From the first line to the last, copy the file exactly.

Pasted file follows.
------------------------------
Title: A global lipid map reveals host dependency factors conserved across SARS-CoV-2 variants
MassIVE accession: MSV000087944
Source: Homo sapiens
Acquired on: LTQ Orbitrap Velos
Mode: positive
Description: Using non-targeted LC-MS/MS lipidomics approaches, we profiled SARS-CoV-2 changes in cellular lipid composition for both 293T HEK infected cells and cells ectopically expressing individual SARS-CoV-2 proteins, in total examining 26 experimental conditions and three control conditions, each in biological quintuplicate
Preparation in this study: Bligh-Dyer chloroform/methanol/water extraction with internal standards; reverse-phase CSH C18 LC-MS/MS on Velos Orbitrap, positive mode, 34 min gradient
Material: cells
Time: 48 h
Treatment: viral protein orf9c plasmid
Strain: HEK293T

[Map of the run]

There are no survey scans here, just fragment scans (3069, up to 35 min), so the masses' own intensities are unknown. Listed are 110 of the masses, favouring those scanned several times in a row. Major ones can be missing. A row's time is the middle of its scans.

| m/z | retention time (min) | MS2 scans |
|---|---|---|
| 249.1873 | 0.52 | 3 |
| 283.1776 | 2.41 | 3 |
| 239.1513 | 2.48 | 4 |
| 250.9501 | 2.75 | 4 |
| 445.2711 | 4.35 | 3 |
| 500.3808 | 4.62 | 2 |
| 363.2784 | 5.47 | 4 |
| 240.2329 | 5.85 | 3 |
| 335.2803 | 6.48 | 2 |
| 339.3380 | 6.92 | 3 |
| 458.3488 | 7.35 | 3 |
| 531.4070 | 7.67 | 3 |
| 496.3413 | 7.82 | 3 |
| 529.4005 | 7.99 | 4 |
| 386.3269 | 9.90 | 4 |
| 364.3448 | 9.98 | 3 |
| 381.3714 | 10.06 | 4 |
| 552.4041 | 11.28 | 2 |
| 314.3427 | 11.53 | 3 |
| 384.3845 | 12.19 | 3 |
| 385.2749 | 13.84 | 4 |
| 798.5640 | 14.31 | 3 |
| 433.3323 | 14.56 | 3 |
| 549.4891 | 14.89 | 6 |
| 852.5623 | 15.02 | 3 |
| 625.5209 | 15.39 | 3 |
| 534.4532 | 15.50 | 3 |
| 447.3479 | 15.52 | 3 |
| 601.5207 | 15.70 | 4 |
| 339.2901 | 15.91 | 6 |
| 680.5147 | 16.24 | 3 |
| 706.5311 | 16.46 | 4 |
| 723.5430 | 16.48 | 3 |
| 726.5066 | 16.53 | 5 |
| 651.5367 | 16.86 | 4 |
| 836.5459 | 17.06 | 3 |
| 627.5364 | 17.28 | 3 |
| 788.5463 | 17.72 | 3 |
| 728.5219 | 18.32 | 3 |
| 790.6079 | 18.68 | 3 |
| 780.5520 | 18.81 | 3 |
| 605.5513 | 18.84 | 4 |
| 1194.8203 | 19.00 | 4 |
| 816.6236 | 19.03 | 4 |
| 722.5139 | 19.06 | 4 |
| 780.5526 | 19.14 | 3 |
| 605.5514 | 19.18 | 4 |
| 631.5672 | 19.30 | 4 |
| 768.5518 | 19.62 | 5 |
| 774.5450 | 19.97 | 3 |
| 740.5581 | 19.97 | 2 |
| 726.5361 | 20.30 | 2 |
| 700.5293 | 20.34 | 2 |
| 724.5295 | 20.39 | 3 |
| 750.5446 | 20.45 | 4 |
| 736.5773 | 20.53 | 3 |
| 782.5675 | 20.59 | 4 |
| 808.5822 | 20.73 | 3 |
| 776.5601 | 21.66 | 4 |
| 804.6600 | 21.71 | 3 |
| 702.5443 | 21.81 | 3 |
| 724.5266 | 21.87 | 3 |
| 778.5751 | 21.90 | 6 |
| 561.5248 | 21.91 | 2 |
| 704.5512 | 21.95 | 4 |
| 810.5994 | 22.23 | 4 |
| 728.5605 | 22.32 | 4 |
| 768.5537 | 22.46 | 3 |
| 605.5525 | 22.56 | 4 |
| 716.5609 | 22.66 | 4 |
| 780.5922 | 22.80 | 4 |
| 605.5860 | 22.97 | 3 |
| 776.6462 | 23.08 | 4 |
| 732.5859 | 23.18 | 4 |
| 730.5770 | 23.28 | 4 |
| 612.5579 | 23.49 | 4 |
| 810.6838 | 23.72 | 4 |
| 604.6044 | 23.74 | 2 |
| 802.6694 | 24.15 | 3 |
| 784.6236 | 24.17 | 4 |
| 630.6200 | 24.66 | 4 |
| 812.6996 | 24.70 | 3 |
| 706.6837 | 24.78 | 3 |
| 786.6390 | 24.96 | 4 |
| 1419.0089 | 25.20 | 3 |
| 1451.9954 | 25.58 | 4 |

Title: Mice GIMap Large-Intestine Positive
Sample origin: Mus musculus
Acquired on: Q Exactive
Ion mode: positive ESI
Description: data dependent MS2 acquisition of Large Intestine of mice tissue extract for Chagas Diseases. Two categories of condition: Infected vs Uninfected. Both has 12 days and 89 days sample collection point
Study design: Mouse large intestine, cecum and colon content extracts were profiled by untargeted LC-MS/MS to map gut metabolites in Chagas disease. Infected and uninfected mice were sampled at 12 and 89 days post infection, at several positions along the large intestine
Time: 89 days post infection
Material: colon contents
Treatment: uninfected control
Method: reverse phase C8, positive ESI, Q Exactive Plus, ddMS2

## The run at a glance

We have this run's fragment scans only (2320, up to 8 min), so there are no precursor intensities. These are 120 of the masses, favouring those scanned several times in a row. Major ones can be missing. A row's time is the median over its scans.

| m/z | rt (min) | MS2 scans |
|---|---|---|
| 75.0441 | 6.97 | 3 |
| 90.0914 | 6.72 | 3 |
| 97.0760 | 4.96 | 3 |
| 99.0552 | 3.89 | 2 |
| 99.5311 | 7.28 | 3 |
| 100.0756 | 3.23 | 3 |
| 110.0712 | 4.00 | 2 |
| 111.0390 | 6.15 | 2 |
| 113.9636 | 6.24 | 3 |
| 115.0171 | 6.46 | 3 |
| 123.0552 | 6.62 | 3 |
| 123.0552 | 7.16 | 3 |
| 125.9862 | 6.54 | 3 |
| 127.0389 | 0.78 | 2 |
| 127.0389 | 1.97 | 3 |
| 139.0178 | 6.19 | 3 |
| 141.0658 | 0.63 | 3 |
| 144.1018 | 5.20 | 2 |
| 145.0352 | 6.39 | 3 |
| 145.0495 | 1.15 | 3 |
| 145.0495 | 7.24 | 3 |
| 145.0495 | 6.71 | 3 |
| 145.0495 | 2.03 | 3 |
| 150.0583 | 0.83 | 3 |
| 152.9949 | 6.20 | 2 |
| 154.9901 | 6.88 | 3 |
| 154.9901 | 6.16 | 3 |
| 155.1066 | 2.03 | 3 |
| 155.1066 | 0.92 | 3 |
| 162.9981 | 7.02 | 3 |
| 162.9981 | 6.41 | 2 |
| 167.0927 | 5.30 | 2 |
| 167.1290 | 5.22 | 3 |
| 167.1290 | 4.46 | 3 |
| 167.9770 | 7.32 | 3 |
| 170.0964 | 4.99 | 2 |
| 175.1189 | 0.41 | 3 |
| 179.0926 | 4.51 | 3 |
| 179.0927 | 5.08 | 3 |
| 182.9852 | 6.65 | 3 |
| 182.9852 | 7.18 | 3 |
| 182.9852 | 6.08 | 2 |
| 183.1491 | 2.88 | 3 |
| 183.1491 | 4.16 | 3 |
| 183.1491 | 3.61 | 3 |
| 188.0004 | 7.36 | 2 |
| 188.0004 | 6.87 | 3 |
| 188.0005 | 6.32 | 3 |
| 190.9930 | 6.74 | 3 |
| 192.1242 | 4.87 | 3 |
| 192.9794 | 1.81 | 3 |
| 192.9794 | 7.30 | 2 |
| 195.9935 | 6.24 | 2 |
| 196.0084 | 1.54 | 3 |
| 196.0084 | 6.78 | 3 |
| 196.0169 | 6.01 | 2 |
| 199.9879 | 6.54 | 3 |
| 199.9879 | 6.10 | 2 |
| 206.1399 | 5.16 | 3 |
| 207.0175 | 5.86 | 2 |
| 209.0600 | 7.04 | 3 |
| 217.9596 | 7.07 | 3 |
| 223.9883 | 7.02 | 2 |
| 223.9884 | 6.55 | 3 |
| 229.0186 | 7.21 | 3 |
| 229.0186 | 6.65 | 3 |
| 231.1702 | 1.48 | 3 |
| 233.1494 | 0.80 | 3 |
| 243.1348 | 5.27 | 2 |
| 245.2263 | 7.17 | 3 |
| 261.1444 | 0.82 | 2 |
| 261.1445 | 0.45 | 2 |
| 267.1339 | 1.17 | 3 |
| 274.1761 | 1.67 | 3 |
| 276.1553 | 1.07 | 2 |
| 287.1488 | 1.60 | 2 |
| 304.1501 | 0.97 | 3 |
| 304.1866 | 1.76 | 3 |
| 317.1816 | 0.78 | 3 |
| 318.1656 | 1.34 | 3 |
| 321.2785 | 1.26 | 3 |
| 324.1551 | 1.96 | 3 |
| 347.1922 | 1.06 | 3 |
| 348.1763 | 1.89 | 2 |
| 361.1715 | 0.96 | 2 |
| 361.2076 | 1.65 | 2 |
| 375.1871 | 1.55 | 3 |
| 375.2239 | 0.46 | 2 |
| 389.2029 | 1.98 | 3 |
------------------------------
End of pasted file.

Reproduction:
Title: A global lipid map reveals host dependency factors conserved across SARS-CoV-2 variants
MassIVE accession: MSV000087944
Source: Homo sapiens
Acquired on: LTQ Orbitrap Velos
Mode: positive
Description: Using non-targeted LC-MS/MS lipidomics approaches, we profiled SARS-CoV-2 changes in cellular lipid composition for both 293T HEK infected cells and cells ectopically expressing individual SARS-CoV-2 proteins, in total examining 26 experimental conditions and three control conditions, each in biological quintuplicate
Preparation in this study: Bligh-Dyer chloroform/methanol/water extraction with internal standards; reverse-phase CSH C18 LC-MS/MS on Velos Orbitrap, positive mode, 34 min gradient
Material: cells
Time: 48 h
Treatment: viral protein orf9c plasmid
Strain: HEK293T

[Map of the run]

There are no survey scans here, just fragment scans (3069, up to 35 min), so the masses' own intensities are unknown. Listed are 110 of the masses, favouring those scanned several times in a row. Major ones can be missing. A row's time is the middle of its scans.

| m/z | retention time (min) | MS2 scans |
|---|---|---|
| 249.1873 | 0.52 | 3 |
| 283.1776 | 2.41 | 3 |
| 239.1513 | 2.48 | 4 |
| 250.9501 | 2.75 | 4 |
| 445.2711 | 4.35 | 3 |
| 500.3808 | 4.62 | 2 |
| 363.2784 | 5.47 | 4 |
| 240.2329 | 5.85 | 3 |
| 335.2803 | 6.48 | 2 |
| 339.3380 | 6.92 | 3 |
| 458.3488 | 7.35 | 3 |
| 531.4070 | 7.67 | 3 |
| 496.3413 | 7.82 | 3 |
| 529.4005 | 7.99 | 4 |
| 386.3269 | 9.90 | 4 |
| 364.3448 | 9.98 | 3 |
| 381.3714 | 10.06 | 4 |
| 552.4041 | 11.28 | 2 |
| 314.3427 | 11.53 | 3 |
| 384.3845 | 12.19 | 3 |
| 385.2749 | 13.84 | 4 |
| 798.5640 | 14.31 | 3 |
| 433.3323 | 14.56 | 3 |
| 549.4891 | 14.89 | 6 |
| 852.5623 | 15.02 | 3 |
| 625.5209 | 15.39 | 3 |
| 534.4532 | 15.50 | 3 |
| 447.3479 | 15.52 | 3 |
| 601.5207 | 15.70 | 4 |
| 339.2901 | 15.91 | 6 |
| 680.5147 | 16.24 | 3 |
| 706.5311 | 16.46 | 4 |
| 723.5430 | 16.48 | 3 |
| 726.5066 | 16.53 | 5 |
| 651.5367 | 16.86 | 4 |
| 836.5459 | 17.06 | 3 |
| 627.5364 | 17.28 | 3 |
| 788.5463 | 17.72 | 3 |
| 728.5219 | 18.32 | 3 |
| 790.6079 | 18.68 | 3 |
| 780.5520 | 18.81 | 3 |
| 605.5513 | 18.84 | 4 |
| 1194.8203 | 19.00 | 4 |
| 816.6236 | 19.03 | 4 |
| 722.5139 | 19.06 | 4 |
| 780.5526 | 19.14 | 3 |
| 605.5514 | 19.18 | 4 |
| 631.5672 | 19.30 | 4 |
| 768.5518 | 19.62 | 5 |
| 774.5450 | 19.97 | 3 |
| 740.5581 | 19.97 | 2 |
| 726.5361 | 20.30 | 2 |
| 700.5293 | 20.34 | 2 |
| 724.5295 | 20.39 | 3 |
| 750.5446 | 20.45 | 4 |
| 736.5773 | 20.53 | 3 |
| 782.5675 | 20.59 | 4 |
| 808.5822 | 20.73 | 3 |
| 776.5601 | 21.66 | 4 |
| 804.6600 | 21.71 | 3 |
| 702.5443 | 21.81 | 3 |
| 724.5266 | 21.87 | 3 |
| 778.5751 | 21.90 | 6 |
| 561.5248 | 21.91 | 2 |
| 704.5512 | 21.95 | 4 |
| 810.5994 | 22.23 | 4 |
| 728.5605 | 22.32 | 4 |
| 768.5537 | 22.46 | 3 |
| 605.5525 | 22.56 | 4 |
| 716.5609 | 22.66 | 4 |
| 780.5922 | 22.80 | 4 |
| 605.5860 | 22.97 | 3 |
| 776.6462 | 23.08 | 4 |
| 732.5859 | 23.18 | 4 |
| 730.5770 | 23.28 | 4 |
| 612.5579 | 23.49 | 4 |
| 810.6838 | 23.72 | 4 |
| 604.6044 | 23.74 | 2 |
| 802.6694 | 24.15 | 3 |
| 784.6236 | 24.17 | 4 |
| 630.6200 | 24.66 | 4 |
| 812.6996 | 24.70 | 3 |
| 706.6837 | 24.78 | 3 |
| 786.6390 | 24.96 | 4 |
| 1419.0089 | 25.20 | 3 |
| 1451.9954 | 25.58 | 4 |

Title: Mice GIMap Large-Intestine Positive
Sample origin: Mus musculus
Acquired on: Q Exactive
Ion mode: positive ESI
Description: data dependent MS2 acquisition of Large Intestine of mice tissue extract for Chagas Diseases. Two categories of condition: Infected vs Uninfected. Both has 12 days and 89 days sample collection point
Study design: Mouse large intestine, cecum and colon content extracts were profiled by untargeted LC-MS/MS to map gut metabolites in Chagas disease. Infected and uninfected mice were sampled at 12 and 89 days post infection, at several positions along the large intestine
Time: 89 days post infection
Material: colon contents
Treatment: uninfected control
Method: reverse phase C8, positive ESI, Q Exactive Plus, ddMS2

## The run at a glance

We have this run's fragment scans only (2320, up to 8 min), so there are no precursor intensities. These are 120 of the masses, favouring those scanned several times in a row. Major ones can be missing. A row's time is the median over its scans.

| m/z | rt (min) | MS2 scans |
|---|---|---|
| 75.0441 | 6.97 | 3 |
| 90.0914 | 6.72 | 3 |
| 97.0760 | 4.96 | 3 |
| 99.0552 | 3.89 | 2 |
| 99.5311 | 7.28 | 3 |
| 100.0756 | 3.23 | 3 |
| 110.0712 | 4.00 | 2 |
| 111.0390 | 6.15 | 2 |
| 113.9636 | 6.24 | 3 |
| 115.0171 | 6.46 | 3 |
| 123.0552 | 6.62 | 3 |
| 123.0552 | 7.16 | 3 |
| 125.9862 | 6.54 | 3 |
| 127.0389 | 0.78 | 2 |
| 127.0389 | 1.97 | 3 |
| 139.0178 | 6.19 | 3 |
| 141.0658 | 0.63 | 3 |
| 144.1018 | 5.20 | 2 |
| 145.0352 | 6.39 | 3 |
| 145.0495 | 1.15 | 3 |
| 145.0495 | 7.24 | 3 |
| 145.0495 | 6.71 | 3 |
| 145.0495 | 2.03 | 3 |
| 150.0583 | 0.83 | 3 |
| 152.9949 | 6.20 | 2 |
| 154.9901 | 6.88 | 3 |
| 154.9901 | 6.16 | 3 |
| 155.1066 | 2.03 | 3 |
| 155.1066 | 0.92 | 3 |
| 162.9981 | 7.02 | 3 |
| 162.9981 | 6.41 | 2 |
| 167.0927 | 5.30 | 2 |
| 167.1290 | 5.22 | 3 |
| 167.1290 | 4.46 | 3 |
| 167.9770 | 7.32 | 3 |
| 170.0964 | 4.99 | 2 |
| 175.1189 | 0.41 | 3 |
| 179.0926 | 4.51 | 3 |
| 179.0927 | 5.08 | 3 |
| 182.9852 | 6.65 | 3 |
| 182.9852 | 7.18 | 3 |
| 182.9852 | 6.08 | 2 |
| 183.1491 | 2.88 | 3 |
| 183.1491 | 4.16 | 3 |
| 183.1491 | 3.61 | 3 |
| 188.0004 | 7.36 | 2 |
| 188.0004 | 6.87 | 3 |
| 188.0005 | 6.32 | 3 |
| 190.9930 | 6.74 | 3 |
| 192.1242 | 4.87 | 3 |
| 192.9794 | 1.81 | 3 |
| 192.9794 | 7.30 | 2 |
| 195.9935 | 6.24 | 2 |
| 196.0084 | 1.54 | 3 |
| 196.0084 | 6.78 | 3 |
| 196.0169 | 6.01 | 2 |
| 199.9879 | 6.54 | 3 |
| 199.9879 | 6.10 | 2 |
| 206.1399 | 5.16 | 3 |
| 207.0175 | 5.86 | 2 |
| 209.0600 | 7.04 | 3 |
| 217.9596 | 7.07 | 3 |
| 223.9883 | 7.02 | 2 |
| 223.9884 | 6.55 | 3 |
| 229.0186 | 7.21 | 3 |
| 229.0186 | 6.65 | 3 |
| 231.1702 | 1.48 | 3 |
| 233.1494 | 0.80 | 3 |
| 243.1348 | 5.27 | 2 |
| 245.2263 | 7.17 | 3 |
| 261.1444 | 0.82 | 2 |
| 261.1445 | 0.45 | 2 |
| 267.1339 | 1.17 | 3 |
| 274.1761 | 1.67 | 3 |
| 276.1553 | 1.07 | 2 |
| 287.1488 | 1.60 | 2 |
| 304.1501 | 0.97 | 3 |
| 304.1866 | 1.76 | 3 |
| 317.1816 | 0.78 | 3 |
| 318.1656 | 1.34 | 3 |
| 321.2785 | 1.26 | 3 |
| 324.1551 | 1.96 | 3 |
| 347.1922 | 1.06 | 3 |
| 348.1763 | 1.89 | 2 |
| 361.1715 | 0.96 | 2 |
| 361.2076 | 1.65 | 2 |
| 375.1871 | 1.55 | 3 |
| 375.2239 | 0.46 | 2 |
| 389.2029 | 1.98 | 3 |